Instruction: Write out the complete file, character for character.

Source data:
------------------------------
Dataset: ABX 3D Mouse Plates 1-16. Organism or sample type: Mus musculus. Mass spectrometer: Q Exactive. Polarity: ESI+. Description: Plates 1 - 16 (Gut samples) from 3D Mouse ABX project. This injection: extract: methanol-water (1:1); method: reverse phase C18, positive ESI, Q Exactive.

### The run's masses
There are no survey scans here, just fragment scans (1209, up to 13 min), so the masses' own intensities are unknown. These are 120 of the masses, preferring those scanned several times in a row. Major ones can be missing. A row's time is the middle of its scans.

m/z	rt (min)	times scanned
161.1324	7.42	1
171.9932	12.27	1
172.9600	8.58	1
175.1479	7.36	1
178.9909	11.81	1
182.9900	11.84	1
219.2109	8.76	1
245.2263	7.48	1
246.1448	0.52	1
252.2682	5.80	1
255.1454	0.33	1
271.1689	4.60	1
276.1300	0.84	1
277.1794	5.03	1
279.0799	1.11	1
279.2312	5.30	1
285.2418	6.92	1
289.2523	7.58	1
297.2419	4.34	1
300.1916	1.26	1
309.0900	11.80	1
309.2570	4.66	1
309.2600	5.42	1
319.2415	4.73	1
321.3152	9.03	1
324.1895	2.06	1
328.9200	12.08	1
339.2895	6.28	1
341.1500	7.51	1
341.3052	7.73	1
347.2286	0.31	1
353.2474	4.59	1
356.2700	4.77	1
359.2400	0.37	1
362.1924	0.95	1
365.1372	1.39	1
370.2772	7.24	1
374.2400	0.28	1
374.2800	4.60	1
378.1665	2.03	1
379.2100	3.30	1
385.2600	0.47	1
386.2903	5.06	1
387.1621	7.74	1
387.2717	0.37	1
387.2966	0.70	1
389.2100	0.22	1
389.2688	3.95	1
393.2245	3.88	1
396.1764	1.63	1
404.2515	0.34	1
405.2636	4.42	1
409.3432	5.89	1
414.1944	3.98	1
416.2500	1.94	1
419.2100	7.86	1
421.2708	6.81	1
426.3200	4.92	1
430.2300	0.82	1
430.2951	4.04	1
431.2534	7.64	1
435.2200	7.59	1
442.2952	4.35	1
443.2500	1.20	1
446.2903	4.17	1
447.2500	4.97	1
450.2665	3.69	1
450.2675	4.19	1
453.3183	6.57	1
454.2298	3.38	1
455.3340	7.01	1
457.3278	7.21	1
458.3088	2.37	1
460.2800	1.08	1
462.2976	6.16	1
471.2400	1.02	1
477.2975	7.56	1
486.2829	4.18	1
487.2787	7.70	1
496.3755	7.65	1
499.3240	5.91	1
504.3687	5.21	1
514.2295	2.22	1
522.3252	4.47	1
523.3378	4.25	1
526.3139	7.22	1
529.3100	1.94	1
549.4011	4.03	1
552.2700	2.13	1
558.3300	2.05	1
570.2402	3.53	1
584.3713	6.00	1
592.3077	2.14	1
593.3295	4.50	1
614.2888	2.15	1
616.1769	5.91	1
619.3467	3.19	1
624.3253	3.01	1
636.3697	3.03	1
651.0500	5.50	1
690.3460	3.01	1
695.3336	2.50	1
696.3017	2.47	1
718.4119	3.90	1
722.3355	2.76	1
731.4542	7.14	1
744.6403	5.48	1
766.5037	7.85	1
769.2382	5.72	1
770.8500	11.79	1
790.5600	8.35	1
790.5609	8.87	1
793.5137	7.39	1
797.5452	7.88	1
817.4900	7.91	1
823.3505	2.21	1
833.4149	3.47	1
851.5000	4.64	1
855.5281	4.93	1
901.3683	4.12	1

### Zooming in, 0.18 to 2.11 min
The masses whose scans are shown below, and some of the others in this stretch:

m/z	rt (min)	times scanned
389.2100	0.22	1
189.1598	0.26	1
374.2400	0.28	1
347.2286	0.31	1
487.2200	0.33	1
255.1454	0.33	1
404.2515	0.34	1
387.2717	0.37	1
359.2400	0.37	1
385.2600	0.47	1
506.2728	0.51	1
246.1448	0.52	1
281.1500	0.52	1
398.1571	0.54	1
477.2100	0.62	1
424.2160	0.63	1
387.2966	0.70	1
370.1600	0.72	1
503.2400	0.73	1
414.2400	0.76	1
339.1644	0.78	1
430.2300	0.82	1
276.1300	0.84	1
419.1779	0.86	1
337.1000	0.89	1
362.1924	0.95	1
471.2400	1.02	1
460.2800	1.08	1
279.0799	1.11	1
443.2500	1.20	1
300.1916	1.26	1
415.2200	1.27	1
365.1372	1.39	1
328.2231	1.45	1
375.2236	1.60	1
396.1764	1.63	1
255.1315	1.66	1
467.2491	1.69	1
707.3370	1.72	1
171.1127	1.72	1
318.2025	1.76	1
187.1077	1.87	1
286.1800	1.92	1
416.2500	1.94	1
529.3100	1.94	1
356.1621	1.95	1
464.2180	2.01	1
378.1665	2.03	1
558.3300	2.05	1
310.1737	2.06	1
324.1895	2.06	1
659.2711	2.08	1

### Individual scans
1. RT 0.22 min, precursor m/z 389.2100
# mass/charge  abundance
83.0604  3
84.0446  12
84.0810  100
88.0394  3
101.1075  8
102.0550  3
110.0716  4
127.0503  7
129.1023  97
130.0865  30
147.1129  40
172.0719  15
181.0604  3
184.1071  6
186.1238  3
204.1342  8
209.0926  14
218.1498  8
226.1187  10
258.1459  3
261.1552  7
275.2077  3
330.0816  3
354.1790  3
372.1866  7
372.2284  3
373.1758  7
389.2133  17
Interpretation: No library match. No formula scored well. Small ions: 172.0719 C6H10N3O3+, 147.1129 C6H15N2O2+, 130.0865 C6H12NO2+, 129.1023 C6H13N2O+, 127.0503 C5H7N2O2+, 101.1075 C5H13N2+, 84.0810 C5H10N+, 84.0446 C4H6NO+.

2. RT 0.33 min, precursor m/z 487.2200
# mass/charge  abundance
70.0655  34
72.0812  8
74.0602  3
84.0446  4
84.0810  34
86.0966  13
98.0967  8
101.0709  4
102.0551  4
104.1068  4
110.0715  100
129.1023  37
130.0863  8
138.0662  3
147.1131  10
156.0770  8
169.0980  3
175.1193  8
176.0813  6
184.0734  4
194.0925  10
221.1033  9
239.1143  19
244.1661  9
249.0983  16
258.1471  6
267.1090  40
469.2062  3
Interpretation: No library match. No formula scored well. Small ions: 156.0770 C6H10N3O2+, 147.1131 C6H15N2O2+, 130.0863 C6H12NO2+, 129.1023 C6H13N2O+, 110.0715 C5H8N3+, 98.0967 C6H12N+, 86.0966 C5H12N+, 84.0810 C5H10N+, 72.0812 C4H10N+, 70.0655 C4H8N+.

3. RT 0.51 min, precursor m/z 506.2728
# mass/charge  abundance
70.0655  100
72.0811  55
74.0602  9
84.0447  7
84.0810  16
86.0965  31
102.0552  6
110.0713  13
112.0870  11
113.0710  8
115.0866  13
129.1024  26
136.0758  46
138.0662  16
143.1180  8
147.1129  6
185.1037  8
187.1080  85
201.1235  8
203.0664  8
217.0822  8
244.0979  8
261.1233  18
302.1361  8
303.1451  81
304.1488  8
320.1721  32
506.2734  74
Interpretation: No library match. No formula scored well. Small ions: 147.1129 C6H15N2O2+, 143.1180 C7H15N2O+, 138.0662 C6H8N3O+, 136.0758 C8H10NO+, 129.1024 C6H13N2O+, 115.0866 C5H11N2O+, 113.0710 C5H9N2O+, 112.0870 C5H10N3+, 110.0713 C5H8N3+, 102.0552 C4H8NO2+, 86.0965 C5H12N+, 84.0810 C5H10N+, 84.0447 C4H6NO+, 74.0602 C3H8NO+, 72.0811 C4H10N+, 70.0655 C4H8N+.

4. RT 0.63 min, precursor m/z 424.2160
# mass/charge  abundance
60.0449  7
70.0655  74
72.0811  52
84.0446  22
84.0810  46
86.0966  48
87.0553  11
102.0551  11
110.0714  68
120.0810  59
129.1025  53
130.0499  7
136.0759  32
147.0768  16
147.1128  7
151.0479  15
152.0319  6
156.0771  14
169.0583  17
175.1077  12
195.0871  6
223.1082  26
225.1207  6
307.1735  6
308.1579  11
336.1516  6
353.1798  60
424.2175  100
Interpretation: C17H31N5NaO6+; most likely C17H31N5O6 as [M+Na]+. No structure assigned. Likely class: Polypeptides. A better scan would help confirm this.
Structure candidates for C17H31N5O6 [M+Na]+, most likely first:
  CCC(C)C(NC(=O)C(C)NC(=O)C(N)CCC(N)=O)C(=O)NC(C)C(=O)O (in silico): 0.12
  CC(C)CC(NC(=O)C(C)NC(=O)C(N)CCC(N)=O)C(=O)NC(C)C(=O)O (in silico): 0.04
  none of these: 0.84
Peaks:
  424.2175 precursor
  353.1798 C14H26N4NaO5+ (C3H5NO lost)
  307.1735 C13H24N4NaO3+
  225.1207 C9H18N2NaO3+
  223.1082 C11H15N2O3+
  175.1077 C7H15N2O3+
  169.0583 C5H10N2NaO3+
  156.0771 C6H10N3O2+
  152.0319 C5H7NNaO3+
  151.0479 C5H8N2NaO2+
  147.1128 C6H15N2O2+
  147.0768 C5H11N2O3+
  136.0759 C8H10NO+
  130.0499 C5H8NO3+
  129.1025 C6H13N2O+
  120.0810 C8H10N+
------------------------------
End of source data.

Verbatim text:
Dataset: ABX 3D Mouse Plates 1-16. Organism or sample type: Mus musculus. Mass spectrometer: Q Exactive. Polarity: ESI+. Description: Plates 1 - 16 (Gut samples) from 3D Mouse ABX project. This injection: extract: methanol-water (1:1); method: reverse phase C18, positive ESI, Q Exactive.

### The run's masses
There are no survey scans here, just fragment scans (1209, up to 13 min), so the masses' own intensities are unknown. These are 120 of the masses, preferring those scanned several times in a row. Major ones can be missing. A row's time is the middle of its scans.

m/z	rt (min)	times scanned
161.1324	7.42	1
171.9932	12.27	1
172.9600	8.58	1
175.1479	7.36	1
178.9909	11.81	1
182.9900	11.84	1
219.2109	8.76	1
245.2263	7.48	1
246.1448	0.52	1
252.2682	5.80	1
255.1454	0.33	1
271.1689	4.60	1
276.1300	0.84	1
277.1794	5.03	1
279.0799	1.11	1
279.2312	5.30	1
285.2418	6.92	1
289.2523	7.58	1
297.2419	4.34	1
300.1916	1.26	1
309.0900	11.80	1
309.2570	4.66	1
309.2600	5.42	1
319.2415	4.73	1
321.3152	9.03	1
324.1895	2.06	1
328.9200	12.08	1
339.2895	6.28	1
341.1500	7.51	1
341.3052	7.73	1
347.2286	0.31	1
353.2474	4.59	1
356.2700	4.77	1
359.2400	0.37	1
362.1924	0.95	1
365.1372	1.39	1
370.2772	7.24	1
374.2400	0.28	1
374.2800	4.60	1
378.1665	2.03	1
379.2100	3.30	1
385.2600	0.47	1
386.2903	5.06	1
387.1621	7.74	1
387.2717	0.37	1
387.2966	0.70	1
389.2100	0.22	1
389.2688	3.95	1
393.2245	3.88	1
396.1764	1.63	1
404.2515	0.34	1
405.2636	4.42	1
409.3432	5.89	1
414.1944	3.98	1
416.2500	1.94	1
419.2100	7.86	1
421.2708	6.81	1
426.3200	4.92	1
430.2300	0.82	1
430.2951	4.04	1
431.2534	7.64	1
435.2200	7.59	1
442.2952	4.35	1
443.2500	1.20	1
446.2903	4.17	1
447.2500	4.97	1
450.2665	3.69	1
450.2675	4.19	1
453.3183	6.57	1
454.2298	3.38	1
455.3340	7.01	1
457.3278	7.21	1
458.3088	2.37	1
460.2800	1.08	1
462.2976	6.16	1
471.2400	1.02	1
477.2975	7.56	1
486.2829	4.18	1
487.2787	7.70	1
496.3755	7.65	1
499.3240	5.91	1
504.3687	5.21	1
514.2295	2.22	1
522.3252	4.47	1
523.3378	4.25	1
526.3139	7.22	1
529.3100	1.94	1
549.4011	4.03	1
552.2700	2.13	1
558.3300	2.05	1
570.2402	3.53	1
584.3713	6.00	1
592.3077	2.14	1
593.3295	4.50	1
614.2888	2.15	1
616.1769	5.91	1
619.3467	3.19	1
624.3253	3.01	1
636.3697	3.03	1
651.0500	5.50	1
690.3460	3.01	1
695.3336	2.50	1
696.3017	2.47	1
718.4119	3.90	1
722.3355	2.76	1
731.4542	7.14	1
744.6403	5.48	1
766.5037	7.85	1
769.2382	5.72	1
770.8500	11.79	1
790.5600	8.35	1
790.5609	8.87	1
793.5137	7.39	1
797.5452	7.88	1
817.4900	7.91	1
823.3505	2.21	1
833.4149	3.47	1
851.5000	4.64	1
855.5281	4.93	1
901.3683	4.12	1

### Zooming in, 0.18 to 2.11 min
The masses whose scans are shown below, and some of the others in this stretch:

m/z	rt (min)	times scanned
389.2100	0.22	1
189.1598	0.26	1
374.2400	0.28	1
347.2286	0.31	1
487.2200	0.33	1
255.1454	0.33	1
404.2515	0.34	1
387.2717	0.37	1
359.2400	0.37	1
385.2600	0.47	1
506.2728	0.51	1
246.1448	0.52	1
281.1500	0.52	1
398.1571	0.54	1
477.2100	0.62	1
424.2160	0.63	1
387.2966	0.70	1
370.1600	0.72	1
503.2400	0.73	1
414.2400	0.76	1
339.1644	0.78	1
430.2300	0.82	1
276.1300	0.84	1
419.1779	0.86	1
337.1000	0.89	1
362.1924	0.95	1
471.2400	1.02	1
460.2800	1.08	1
279.0799	1.11	1
443.2500	1.20	1
300.1916	1.26	1
415.2200	1.27	1
365.1372	1.39	1
328.2231	1.45	1
375.2236	1.60	1
396.1764	1.63	1
255.1315	1.66	1
467.2491	1.69	1
707.3370	1.72	1
171.1127	1.72	1
318.2025	1.76	1
187.1077	1.87	1
286.1800	1.92	1
416.2500	1.94	1
529.3100	1.94	1
356.1621	1.95	1
464.2180	2.01	1
378.1665	2.03	1
558.3300	2.05	1
310.1737	2.06	1
324.1895	2.06	1
659.2711	2.08	1

### Individual scans
1. RT 0.22 min, precursor m/z 389.2100
# mass/charge  abundance
83.0604  3
84.0446  12
84.0810  100
88.0394  3
101.1075  8
102.0550  3
110.0716  4
127.0503  7
129.1023  97
130.0865  30
147.1129  40
172.0719  15
181.0604  3
184.1071  6
186.1238  3
204.1342  8
209.0926  14
218.1498  8
226.1187  10
258.1459  3
261.1552  7
275.2077  3
330.0816  3
354.1790  3
372.1866  7
372.2284  3
373.1758  7
389.2133  17
Interpretation: No library match. No formula scored well. Small ions: 172.0719 C6H10N3O3+, 147.1129 C6H15N2O2+, 130.0865 C6H12NO2+, 129.1023 C6H13N2O+, 127.0503 C5H7N2O2+, 101.1075 C5H13N2+, 84.0810 C5H10N+, 84.0446 C4H6NO+.

2. RT 0.33 min, precursor m/z 487.2200
# mass/charge  abundance
70.0655  34
72.0812  8
74.0602  3
84.0446  4
84.0810  34
86.0966  13
98.0967  8
101.0709  4
102.0551  4
104.1068  4
110.0715  100
129.1023  37
130.0863  8
138.0662  3
147.1131  10
156.0770  8
169.0980  3
175.1193  8
176.0813  6
184.0734  4
194.0925  10
221.1033  9
239.1143  19
244.1661  9
249.0983  16
258.1471  6
267.1090  40
469.2062  3
Interpretation: No library match. No formula scored well. Small ions: 156.0770 C6H10N3O2+, 147.1131 C6H15N2O2+, 130.0863 C6H12NO2+, 129.1023 C6H13N2O+, 110.0715 C5H8N3+, 98.0967 C6H12N+, 86.0966 C5H12N+, 84.0810 C5H10N+, 72.0812 C4H10N+, 70.0655 C4H8N+.

3. RT 0.51 min, precursor m/z 506.2728
# mass/charge  abundance
70.0655  100
72.0811  55
74.0602  9
84.0447  7
84.0810  16
86.0965  31
102.0552  6
110.0713  13
112.0870  11
113.0710  8
115.0866  13
129.1024  26
136.0758  46
138.0662  16
143.1180  8
147.1129  6
185.1037  8
187.1080  85
201.1235  8
203.0664  8
217.0822  8
244.0979  8
261.1233  18
302.1361  8
303.1451  81
304.1488  8
320.1721  32
506.2734  74
Interpretation: No library match. No formula scored well. Small ions: 147.1129 C6H15N2O2+, 143.1180 C7H15N2O+, 138.0662 C6H8N3O+, 136.0758 C8H10NO+, 129.1024 C6H13N2O+, 115.0866 C5H11N2O+, 113.0710 C5H9N2O+, 112.0870 C5H10N3+, 110.0713 C5H8N3+, 102.0552 C4H8NO2+, 86.0965 C5H12N+, 84.0810 C5H10N+, 84.0447 C4H6NO+, 74.0602 C3H8NO+, 72.0811 C4H10N+, 70.0655 C4H8N+.

4. RT 0.63 min, precursor m/z 424.2160
# mass/charge  abundance
60.0449  7
70.0655  74
72.0811  52
84.0446  22
84.0810  46
86.0966  48
87.0553  11
102.0551  11
110.0714  68
120.0810  59
129.1025  53
130.0499  7
136.0759  32
147.0768  16
147.1128  7
151.0479  15
152.0319  6
156.0771  14
169.0583  17
175.1077  12
195.0871  6
223.1082  26
225.1207  6
307.1735  6
308.1579  11
336.1516  6
353.1798  60
424.2175  100
Interpretation: C17H31N5NaO6+; most likely C17H31N5O6 as [M+Na]+. No structure assigned. Likely class: Polypeptides. A better scan would help confirm this.
Structure candidates for C17H31N5O6 [M+Na]+, most likely first:
  CCC(C)C(NC(=O)C(C)NC(=O)C(N)CCC(N)=O)C(=O)NC(C)C(=O)O (in silico): 0.12
  CC(C)CC(NC(=O)C(C)NC(=O)C(N)CCC(N)=O)C(=O)NC(C)C(=O)O (in silico): 0.04
  none of these: 0.84
Peaks:
  424.2175 precursor
  353.1798 C14H26N4NaO5+ (C3H5NO lost)
  307.1735 C13H24N4NaO3+
  225.1207 C9H18N2NaO3+
  223.1082 C11H15N2O3+
  175.1077 C7H15N2O3+
  169.0583 C5H10N2NaO3+
  156.0771 C6H10N3O2+
  152.0319 C5H7NNaO3+
  151.0479 C5H8N2NaO2+
  147.1128 C6H15N2O2+
  147.0768 C5H11N2O3+
  136.0759 C8H10NO+
  130.0499 C5H8NO3+
  129.1025 C6H13N2O+
  120.0810 C8H10N+